Posted by Admin on Jun 28, 2016
Facts you may find surprising, reveal why cell phone reception is poor in unexpected places, due to unexpected reasons.
Who has not had this embarrassing experience: You’re on your phone with a family member, friend, or even worse, a client, when you suddenly realize that for the last 45 seconds you have been talking to yourself, because at some point during the conversation the connection was lost!
And what about this problem: You receive a voicemail notification on your phone, but you know your phone did not ring. Worse yet, you proceed check your voicemail and discover that the message was actually left a few hours ago but it is only this moment it appeared in your Inbox!
Or how about this disaster: your secretary emails you an urgent report that is required for a presentation that has been suddenly scheduled. No matter what you do you cannot download the report onto your phone – it is just taking forever! So, you walk into the meeting without the report and hope for the best!
The biggest frustrations users experience with their mobile phones are the following.
The answer to this question is actually quite simple. As we have previously mentioned in a blog post, a mobile phone is just a radio transceiver operating behind a user interface. It communicates back and forth with a cell tower using radio-frequency signals. This means that anything that can interfere with radio-frequency signals can also interfere with your mobile phone service – thus causing any of the issues experienced above.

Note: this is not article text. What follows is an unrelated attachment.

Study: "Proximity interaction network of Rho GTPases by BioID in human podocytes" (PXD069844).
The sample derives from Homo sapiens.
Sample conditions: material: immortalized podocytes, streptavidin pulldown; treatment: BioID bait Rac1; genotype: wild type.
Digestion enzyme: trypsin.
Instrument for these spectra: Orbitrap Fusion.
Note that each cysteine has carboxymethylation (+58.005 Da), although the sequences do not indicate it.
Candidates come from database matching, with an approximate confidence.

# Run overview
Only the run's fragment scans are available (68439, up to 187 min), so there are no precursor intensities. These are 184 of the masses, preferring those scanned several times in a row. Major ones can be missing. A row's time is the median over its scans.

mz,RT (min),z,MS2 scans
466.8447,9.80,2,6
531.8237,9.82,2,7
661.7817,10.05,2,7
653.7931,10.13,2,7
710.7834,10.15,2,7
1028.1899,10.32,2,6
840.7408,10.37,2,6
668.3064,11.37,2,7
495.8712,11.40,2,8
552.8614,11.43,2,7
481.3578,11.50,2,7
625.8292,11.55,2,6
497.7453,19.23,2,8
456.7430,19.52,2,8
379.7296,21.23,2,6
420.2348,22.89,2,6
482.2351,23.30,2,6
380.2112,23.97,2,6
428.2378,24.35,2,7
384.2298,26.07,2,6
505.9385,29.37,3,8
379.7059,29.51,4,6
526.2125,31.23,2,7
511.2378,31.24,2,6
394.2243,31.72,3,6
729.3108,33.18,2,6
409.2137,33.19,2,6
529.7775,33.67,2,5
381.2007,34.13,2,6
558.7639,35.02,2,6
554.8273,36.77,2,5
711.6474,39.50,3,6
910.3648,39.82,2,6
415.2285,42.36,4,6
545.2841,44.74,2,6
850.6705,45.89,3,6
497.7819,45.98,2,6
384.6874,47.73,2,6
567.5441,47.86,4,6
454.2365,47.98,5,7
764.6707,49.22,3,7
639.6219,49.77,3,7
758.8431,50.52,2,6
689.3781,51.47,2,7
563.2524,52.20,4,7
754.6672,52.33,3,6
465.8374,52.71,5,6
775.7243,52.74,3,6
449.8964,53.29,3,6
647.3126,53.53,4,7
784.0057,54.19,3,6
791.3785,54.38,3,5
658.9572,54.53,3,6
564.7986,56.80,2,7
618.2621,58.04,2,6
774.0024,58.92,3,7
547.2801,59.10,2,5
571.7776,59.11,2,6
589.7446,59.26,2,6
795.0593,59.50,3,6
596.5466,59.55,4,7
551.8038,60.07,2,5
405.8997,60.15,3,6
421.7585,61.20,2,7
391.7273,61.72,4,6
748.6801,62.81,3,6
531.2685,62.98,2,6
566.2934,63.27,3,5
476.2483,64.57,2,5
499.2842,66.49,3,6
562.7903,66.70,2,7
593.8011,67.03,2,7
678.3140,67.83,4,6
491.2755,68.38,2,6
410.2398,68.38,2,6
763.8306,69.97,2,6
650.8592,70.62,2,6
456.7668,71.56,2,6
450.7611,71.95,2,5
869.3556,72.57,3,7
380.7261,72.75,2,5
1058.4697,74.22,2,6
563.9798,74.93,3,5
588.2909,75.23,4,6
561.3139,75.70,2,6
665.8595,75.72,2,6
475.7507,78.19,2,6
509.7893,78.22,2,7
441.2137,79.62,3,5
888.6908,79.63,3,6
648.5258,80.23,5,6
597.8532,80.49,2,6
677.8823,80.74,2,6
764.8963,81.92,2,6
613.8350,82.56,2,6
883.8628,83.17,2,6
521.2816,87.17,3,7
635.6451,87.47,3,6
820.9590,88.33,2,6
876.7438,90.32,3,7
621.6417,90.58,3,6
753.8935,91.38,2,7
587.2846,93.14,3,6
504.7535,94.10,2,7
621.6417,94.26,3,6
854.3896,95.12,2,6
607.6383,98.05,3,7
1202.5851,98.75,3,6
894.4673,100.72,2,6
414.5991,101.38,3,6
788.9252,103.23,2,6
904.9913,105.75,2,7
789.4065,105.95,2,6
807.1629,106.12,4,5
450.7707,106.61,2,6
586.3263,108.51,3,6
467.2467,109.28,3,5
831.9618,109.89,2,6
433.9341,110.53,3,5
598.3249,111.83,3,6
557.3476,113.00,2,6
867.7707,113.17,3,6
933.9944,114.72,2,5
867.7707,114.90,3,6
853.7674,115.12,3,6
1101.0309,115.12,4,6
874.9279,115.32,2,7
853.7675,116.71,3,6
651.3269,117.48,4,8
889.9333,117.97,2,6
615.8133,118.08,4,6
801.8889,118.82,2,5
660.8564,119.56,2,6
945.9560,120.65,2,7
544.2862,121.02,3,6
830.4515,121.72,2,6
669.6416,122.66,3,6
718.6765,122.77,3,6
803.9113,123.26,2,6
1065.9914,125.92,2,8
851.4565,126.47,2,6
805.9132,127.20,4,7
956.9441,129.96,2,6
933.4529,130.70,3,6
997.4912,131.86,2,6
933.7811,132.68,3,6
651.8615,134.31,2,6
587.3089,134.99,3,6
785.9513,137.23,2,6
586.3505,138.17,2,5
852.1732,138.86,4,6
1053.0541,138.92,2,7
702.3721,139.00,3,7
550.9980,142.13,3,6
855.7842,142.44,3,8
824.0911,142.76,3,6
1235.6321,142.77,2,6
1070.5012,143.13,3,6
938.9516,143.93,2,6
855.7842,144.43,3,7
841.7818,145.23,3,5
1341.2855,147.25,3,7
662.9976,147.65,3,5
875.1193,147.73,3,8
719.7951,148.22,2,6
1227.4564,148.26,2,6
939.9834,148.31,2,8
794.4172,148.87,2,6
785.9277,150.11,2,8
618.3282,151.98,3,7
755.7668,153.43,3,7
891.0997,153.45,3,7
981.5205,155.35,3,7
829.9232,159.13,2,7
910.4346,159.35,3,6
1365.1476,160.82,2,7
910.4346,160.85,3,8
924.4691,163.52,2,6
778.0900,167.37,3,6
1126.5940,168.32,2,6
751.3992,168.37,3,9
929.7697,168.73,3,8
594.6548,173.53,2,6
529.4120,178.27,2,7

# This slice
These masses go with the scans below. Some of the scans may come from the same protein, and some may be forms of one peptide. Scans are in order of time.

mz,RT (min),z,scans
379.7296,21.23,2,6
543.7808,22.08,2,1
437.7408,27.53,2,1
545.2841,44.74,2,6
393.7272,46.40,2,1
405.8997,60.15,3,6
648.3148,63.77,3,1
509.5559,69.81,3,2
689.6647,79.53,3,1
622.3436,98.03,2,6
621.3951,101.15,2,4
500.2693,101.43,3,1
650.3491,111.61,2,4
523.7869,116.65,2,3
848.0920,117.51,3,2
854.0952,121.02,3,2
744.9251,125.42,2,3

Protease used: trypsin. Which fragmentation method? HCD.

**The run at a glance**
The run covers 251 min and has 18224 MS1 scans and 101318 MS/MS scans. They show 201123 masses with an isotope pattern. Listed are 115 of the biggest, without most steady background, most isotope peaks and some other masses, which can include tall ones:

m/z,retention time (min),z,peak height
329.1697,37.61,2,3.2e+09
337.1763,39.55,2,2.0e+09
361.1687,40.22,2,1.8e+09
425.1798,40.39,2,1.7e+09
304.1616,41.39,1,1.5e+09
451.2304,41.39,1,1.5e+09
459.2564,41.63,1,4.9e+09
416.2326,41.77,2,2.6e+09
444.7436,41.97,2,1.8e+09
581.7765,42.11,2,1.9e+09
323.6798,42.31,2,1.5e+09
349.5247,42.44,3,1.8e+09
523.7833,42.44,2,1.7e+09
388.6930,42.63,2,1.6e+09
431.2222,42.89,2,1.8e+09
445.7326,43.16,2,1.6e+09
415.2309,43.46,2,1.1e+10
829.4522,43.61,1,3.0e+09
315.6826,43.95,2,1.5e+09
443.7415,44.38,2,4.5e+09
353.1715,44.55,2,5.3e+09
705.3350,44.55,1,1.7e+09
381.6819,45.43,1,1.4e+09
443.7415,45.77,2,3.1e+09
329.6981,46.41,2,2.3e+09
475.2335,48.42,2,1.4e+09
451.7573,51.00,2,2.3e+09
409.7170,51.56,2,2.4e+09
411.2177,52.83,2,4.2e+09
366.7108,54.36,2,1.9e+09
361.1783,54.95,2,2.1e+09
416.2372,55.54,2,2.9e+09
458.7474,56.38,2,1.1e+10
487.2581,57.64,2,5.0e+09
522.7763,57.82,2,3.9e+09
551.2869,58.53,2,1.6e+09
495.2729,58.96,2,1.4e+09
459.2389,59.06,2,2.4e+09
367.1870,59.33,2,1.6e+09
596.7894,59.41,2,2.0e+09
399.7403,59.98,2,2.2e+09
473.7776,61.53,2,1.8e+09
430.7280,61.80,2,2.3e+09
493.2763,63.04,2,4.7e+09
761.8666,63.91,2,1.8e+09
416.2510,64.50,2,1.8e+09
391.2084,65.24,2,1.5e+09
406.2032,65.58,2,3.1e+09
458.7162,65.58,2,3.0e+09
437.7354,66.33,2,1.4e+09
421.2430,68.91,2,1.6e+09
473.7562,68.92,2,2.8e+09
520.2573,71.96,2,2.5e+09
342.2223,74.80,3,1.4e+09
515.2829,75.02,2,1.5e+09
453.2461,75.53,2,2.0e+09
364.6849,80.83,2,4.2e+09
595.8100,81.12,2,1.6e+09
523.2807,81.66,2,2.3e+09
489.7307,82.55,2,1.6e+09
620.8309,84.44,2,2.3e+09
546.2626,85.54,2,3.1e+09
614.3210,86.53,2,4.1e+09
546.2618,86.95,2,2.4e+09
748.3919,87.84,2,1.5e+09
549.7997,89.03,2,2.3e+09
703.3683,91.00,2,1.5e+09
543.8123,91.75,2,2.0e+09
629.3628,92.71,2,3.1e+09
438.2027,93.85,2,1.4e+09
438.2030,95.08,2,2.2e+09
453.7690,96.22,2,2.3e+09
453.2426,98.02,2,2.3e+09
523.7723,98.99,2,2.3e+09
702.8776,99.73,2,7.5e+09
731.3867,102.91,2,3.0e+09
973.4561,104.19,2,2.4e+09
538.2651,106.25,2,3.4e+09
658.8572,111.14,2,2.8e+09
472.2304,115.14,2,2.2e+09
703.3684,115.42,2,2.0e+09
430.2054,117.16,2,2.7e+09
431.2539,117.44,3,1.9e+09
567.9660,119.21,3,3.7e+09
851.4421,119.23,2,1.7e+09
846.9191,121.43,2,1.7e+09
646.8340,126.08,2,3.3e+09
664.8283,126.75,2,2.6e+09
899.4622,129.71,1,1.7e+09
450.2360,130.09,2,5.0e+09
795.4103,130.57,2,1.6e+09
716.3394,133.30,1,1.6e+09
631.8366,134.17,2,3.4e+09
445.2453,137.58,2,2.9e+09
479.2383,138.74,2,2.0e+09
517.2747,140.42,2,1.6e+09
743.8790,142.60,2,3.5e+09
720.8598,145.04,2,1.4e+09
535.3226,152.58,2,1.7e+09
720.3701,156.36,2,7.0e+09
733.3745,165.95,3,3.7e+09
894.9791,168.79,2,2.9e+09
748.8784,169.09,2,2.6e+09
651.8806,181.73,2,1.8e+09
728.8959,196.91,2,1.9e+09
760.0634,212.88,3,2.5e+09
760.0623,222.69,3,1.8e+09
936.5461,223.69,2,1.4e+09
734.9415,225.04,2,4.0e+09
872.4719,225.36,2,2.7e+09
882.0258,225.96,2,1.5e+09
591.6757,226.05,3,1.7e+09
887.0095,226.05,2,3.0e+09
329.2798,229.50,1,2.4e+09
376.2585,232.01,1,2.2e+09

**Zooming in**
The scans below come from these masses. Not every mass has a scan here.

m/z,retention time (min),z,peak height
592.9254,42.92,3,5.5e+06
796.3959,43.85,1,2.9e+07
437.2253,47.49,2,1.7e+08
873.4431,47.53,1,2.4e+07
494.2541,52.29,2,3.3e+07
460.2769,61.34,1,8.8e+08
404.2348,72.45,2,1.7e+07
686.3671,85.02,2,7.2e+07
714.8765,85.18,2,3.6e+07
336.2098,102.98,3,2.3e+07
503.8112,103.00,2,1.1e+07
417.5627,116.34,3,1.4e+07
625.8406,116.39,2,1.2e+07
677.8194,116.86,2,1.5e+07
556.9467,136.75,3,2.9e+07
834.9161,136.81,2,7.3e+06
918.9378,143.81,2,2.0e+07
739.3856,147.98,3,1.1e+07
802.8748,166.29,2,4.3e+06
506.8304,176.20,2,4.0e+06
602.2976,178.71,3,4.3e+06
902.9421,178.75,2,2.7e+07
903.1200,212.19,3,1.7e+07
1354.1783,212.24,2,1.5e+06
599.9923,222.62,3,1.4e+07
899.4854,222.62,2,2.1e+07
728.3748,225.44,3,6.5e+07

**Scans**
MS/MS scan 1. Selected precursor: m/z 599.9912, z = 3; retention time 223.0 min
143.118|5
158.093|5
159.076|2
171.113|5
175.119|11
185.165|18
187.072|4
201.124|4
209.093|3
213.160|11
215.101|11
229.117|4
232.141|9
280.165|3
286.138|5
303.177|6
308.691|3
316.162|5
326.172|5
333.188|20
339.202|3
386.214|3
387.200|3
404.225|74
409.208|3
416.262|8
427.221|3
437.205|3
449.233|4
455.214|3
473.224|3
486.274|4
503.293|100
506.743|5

The two main culprits that cause these problems are distance and obstructions. Everyone understands distance. Your cell signal will be weak or even undetectable if your phone is situated too far from the cell tower it is attempting to communicate with.
Obstructions, on the other hand, are not really understood, so below we have listed the most common signal blockers.
Buildings are the main obstacles when it comes to cell signals in urban settings. It is difficult for radio-frequency signals to pass through concrete, metal, or oxide coated glass, which means that when you’re inside almost any building, you could very well experience reception problems.
Because radio-frequency signals operate in line-of-sight fashion it means that any features located between you and the cell tower will block cell signals. These include mountains and hills, bluffs, ridges, and so on.
This one might sound strange, but trees, shrubbery, and pretty-much any kind of foliage can absorb cell signals. Surprisingly, even dust particles in the atmosphere are capable of weakening radio-frequency signals.
The outer shell of most vehicles are comprised of metal and safety glass, and these two do a great job of blocking radio-frequency signals. This means that when you’re inside any vehicle you may find it difficult to get a good signal.
So what can we do when we have all these elements stacked up against us, preventing us from getting a reliable cell signal? See an earlier post showing some tips and tricks to help you locate a solid cell connection. And, if you’re still experiencing problems, see few tech solutions to boost reception that were discussed in another post. It’s important to remember that, in almost all situations, phone users do not have to put up with a poor or unreliable cell signal.